What you need to know about sinkholes in Kentucky

Our state’s karst topography puts us at the top of the list for potential sinkhole development

Many of Kentucky’s major cities are located on karst topography, including Bowling Green, Elizabethtown, Fort Knox, Frankfort, Georgetown, Hopkinsville, Lexington, Louisville, Somerset, and Winchester. | Photo credit: Adobe Stock 

If you’re a Kentuckian, you may have heard the term “karst” a time or two. After all, our state has one of the largest karst landscapes in the world… but what exactly does that mean, and why does that matter?

Karst derives from a Slavic word that literally means barren, stony ground. The term describes a landscape as a whole, not a single feature such as a sinkhole or cave, according to the Kentucky Geological Survey (KGS). This terrain often develops atop limestone – and more than 50 percent of Kentucky’s surface rocks are limestone, which explains the state’s abundant karst environment.
 

Karst terrain in the Bluegrass State

“About 55 percent of Kentucky is underlain by rocks that could develop karst terrain, given enough time,” according to KGS, “and 25 percent of the state is known to have well-developed karst features.”

Many of Kentucky’s major cities are located on karst topography, including Bowling Green, Elizabethtown, Fort Knox, Frankfort, Georgetown, Hopkinsville, Lexington, Louisville, Somerset, and Winchester. For a generalized map of the karst regions of Kentucky, click here.

Some well-known tourist hot spots sitting atop karst include Daniel Boone National Forest, Carter Caves State Park, Mammoth Cave, and the famous rolling hills of the Inner Bluegrass. While karst topography is responsible for many of our states awe-inspiring caves, bountiful springs and streams, and rolling horse farms, it also puts our state at the top of the list for potential sinkhole development.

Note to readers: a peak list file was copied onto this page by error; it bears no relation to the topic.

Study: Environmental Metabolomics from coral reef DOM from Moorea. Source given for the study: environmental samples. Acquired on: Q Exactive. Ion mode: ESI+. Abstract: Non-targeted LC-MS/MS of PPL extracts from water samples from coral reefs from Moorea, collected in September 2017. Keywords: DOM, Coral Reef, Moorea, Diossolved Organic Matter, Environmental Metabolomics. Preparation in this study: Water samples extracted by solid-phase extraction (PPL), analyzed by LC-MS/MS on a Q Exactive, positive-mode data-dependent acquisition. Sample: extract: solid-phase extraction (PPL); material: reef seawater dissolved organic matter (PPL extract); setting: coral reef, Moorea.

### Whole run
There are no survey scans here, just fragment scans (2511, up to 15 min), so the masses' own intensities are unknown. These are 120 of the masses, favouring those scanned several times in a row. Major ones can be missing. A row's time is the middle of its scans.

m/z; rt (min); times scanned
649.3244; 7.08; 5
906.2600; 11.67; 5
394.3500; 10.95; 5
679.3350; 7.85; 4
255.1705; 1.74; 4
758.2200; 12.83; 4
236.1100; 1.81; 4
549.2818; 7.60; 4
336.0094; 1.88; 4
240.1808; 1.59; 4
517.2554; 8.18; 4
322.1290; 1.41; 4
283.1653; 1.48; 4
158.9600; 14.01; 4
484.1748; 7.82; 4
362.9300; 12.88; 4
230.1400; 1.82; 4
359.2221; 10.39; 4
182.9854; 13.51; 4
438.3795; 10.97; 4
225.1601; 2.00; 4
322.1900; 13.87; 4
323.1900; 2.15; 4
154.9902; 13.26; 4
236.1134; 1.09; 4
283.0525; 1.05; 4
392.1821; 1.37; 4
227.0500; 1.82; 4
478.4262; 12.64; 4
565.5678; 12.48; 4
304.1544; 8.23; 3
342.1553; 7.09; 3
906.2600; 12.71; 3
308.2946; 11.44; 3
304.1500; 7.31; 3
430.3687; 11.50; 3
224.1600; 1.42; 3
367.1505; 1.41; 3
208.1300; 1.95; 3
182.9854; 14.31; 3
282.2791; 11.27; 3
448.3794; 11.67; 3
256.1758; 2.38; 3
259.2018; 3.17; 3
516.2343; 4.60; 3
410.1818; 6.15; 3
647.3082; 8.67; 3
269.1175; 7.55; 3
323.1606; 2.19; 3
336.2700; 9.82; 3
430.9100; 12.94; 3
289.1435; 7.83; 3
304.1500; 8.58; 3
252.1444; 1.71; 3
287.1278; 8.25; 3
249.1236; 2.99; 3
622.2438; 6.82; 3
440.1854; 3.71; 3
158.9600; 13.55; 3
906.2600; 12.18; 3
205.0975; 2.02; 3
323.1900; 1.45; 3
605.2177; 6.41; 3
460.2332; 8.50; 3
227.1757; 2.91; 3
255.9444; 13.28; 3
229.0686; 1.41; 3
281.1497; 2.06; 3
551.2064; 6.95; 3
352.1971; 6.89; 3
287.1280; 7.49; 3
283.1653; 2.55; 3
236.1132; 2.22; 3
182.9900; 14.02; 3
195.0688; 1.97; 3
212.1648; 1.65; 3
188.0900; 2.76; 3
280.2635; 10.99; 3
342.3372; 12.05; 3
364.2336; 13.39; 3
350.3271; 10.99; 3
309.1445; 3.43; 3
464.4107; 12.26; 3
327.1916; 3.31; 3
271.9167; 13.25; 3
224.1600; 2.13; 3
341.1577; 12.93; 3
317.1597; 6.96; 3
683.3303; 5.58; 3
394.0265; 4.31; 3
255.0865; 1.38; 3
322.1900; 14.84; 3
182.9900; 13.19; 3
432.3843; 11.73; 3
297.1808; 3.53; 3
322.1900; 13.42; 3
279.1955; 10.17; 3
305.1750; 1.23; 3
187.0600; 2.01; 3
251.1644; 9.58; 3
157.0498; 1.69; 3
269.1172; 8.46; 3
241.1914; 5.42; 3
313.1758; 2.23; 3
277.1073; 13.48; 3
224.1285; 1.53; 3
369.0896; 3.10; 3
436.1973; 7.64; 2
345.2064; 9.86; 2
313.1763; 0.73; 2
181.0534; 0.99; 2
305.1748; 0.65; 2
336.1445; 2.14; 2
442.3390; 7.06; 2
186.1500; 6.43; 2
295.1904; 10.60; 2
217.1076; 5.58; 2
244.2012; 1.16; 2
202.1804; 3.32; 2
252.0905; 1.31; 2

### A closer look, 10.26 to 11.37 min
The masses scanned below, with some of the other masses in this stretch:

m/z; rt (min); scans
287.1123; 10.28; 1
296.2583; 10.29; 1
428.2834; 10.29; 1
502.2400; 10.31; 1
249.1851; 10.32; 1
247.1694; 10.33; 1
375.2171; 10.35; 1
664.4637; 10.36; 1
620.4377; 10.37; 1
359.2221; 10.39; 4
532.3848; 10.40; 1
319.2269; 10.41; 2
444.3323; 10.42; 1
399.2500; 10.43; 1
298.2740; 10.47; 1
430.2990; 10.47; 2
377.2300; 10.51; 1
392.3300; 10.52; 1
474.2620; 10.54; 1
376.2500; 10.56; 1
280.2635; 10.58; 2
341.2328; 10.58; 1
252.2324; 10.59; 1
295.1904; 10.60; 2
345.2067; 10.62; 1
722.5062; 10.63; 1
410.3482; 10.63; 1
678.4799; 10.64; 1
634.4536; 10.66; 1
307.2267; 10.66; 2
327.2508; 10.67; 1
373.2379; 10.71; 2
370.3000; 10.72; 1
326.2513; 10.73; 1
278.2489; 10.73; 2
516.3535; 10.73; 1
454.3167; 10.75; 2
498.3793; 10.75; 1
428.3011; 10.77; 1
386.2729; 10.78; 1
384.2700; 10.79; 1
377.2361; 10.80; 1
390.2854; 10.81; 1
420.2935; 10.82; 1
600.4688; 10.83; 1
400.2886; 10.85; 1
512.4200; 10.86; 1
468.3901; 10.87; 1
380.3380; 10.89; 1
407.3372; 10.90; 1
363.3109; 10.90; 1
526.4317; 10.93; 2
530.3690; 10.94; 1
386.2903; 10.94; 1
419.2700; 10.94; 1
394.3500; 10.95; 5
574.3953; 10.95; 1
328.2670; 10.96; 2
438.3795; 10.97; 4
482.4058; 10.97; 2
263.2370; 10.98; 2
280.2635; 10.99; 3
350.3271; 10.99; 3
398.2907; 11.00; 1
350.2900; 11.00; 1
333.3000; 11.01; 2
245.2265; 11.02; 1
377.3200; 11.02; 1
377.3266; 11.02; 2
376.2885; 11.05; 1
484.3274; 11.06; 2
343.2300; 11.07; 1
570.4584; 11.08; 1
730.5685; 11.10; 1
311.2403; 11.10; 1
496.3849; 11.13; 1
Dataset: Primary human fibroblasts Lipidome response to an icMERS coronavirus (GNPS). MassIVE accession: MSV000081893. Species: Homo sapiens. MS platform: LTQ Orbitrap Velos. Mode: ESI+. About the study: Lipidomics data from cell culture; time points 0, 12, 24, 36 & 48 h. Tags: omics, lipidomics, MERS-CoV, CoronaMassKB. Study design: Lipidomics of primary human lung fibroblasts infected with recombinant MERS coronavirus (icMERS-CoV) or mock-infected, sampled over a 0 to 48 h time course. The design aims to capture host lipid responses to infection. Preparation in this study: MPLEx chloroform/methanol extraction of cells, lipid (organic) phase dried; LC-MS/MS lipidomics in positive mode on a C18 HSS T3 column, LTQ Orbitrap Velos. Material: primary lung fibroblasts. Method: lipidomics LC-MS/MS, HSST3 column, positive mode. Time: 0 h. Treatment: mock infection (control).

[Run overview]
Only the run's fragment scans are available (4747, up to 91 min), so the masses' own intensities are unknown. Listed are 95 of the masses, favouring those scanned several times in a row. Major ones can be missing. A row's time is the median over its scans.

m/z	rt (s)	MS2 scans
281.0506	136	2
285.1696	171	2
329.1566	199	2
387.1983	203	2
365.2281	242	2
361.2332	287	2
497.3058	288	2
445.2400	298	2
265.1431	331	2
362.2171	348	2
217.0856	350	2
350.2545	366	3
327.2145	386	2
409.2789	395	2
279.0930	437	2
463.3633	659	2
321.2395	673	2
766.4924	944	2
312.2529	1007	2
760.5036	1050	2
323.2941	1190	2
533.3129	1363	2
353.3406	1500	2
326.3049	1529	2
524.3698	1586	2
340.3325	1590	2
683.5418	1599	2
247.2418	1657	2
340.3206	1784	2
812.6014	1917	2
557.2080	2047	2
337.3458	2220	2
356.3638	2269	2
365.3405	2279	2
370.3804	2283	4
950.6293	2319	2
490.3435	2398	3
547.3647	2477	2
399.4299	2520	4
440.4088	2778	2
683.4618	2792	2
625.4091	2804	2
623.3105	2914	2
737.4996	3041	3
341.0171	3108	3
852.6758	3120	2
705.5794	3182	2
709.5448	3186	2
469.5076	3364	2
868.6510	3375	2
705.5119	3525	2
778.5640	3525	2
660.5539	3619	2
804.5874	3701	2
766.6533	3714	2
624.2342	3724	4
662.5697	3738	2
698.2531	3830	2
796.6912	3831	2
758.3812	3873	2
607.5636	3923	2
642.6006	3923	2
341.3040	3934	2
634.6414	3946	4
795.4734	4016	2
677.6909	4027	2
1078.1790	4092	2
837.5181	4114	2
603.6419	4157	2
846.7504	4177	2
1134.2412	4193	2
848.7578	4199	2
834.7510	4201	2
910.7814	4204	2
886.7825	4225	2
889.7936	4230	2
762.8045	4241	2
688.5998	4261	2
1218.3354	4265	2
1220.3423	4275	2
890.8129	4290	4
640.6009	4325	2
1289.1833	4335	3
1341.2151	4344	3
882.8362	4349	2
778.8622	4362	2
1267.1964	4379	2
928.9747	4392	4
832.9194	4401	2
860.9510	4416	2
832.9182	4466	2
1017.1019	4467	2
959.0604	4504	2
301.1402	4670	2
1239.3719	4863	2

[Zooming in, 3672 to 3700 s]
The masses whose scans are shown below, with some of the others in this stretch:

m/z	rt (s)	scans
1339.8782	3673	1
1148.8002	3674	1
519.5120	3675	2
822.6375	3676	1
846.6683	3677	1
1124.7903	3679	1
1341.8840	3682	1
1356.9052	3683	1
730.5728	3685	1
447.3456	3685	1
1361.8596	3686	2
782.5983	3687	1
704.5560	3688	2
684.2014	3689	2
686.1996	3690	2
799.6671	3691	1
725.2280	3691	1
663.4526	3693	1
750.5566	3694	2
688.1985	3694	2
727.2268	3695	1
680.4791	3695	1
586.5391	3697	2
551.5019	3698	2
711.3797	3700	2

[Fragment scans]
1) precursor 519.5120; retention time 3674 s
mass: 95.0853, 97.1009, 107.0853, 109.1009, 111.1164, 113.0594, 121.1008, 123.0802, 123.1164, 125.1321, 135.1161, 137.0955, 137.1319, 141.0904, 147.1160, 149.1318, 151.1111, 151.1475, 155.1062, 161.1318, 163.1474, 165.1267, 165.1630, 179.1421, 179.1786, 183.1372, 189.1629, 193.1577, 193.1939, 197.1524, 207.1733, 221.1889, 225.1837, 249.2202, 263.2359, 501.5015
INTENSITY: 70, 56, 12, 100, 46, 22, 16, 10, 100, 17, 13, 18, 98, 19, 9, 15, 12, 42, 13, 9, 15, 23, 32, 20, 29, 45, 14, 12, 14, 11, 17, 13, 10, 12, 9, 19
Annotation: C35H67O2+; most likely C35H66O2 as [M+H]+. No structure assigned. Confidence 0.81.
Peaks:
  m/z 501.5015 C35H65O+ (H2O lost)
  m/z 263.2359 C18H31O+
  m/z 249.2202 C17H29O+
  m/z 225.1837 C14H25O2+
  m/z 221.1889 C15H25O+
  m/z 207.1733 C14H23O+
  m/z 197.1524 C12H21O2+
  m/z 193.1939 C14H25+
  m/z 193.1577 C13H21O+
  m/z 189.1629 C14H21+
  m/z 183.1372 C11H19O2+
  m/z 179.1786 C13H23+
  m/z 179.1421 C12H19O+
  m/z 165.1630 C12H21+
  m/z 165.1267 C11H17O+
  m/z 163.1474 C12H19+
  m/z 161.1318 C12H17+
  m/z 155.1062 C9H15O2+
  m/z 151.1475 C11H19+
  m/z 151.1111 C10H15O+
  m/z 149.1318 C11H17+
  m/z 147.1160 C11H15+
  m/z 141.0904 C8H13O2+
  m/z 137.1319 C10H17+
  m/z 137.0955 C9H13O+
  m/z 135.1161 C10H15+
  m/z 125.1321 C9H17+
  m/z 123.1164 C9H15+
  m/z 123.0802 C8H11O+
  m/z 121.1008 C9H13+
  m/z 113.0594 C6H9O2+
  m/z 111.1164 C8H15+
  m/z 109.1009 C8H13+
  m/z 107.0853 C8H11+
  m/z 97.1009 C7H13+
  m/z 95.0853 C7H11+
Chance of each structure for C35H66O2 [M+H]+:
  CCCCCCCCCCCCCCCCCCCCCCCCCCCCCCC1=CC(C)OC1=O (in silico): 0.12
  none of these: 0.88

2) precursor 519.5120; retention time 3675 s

Sinkholes and sinkhole potential in Kentucky

Karst environments are typically characterized by the existence of sinkholes. The KGS cites that sinkholes often form in two ways. The most publicized type is a cover-collapse sinkhole, which occurs when the roof of a cave becomes too thin to support the weight of the bed rock and soil above it and therefore collapses. This terrifying scenario often causes catastrophic damage. However, not all sinkholes are this grandiose. There are also cover-subsidence sinkholes, which slowly develop and form sunken depressions as the ground under them deflates due to dissolving bedrock.

Over the years, terrifying tales, including one out of Bowling Green, Ky., have made their way into headlines worldwide. The National Corvette Museum became a worldwide sensation in 2014 when a 30-foot deep sinkhole collapsed inside the museum, swallowing eight prized Corvettes whole. Kentucky’s karst landscape once again made headlines in March 2019 when a giant sinkhole opened up at the Louisville Zoo. Luckily, no people or animals were hurt when the earth caved into a 50-foot deep, 90-yard long depression.

 

Sinkhole coverage at Kentucky Farm Bureau

It’s no doubt that Kentuckians’ properties are susceptible to the formation of sinkholes. However, less than 1 percent of Kentucky Farm Bureau members with homeowners insurance choose to purchase an optional sinkhole endorsement. This affordable endorsement, which can be tacked onto an existing or new homeowners, farm owners, or manufactured home policy, helps cover catastrophic loss, including your home’s structure and its contents, due to sinkhole development on your property.

 

>> Want to learn more about Kentucky Farm Bureau Insurance’s sinkhole coverage? Click here to speak to your hometown agency.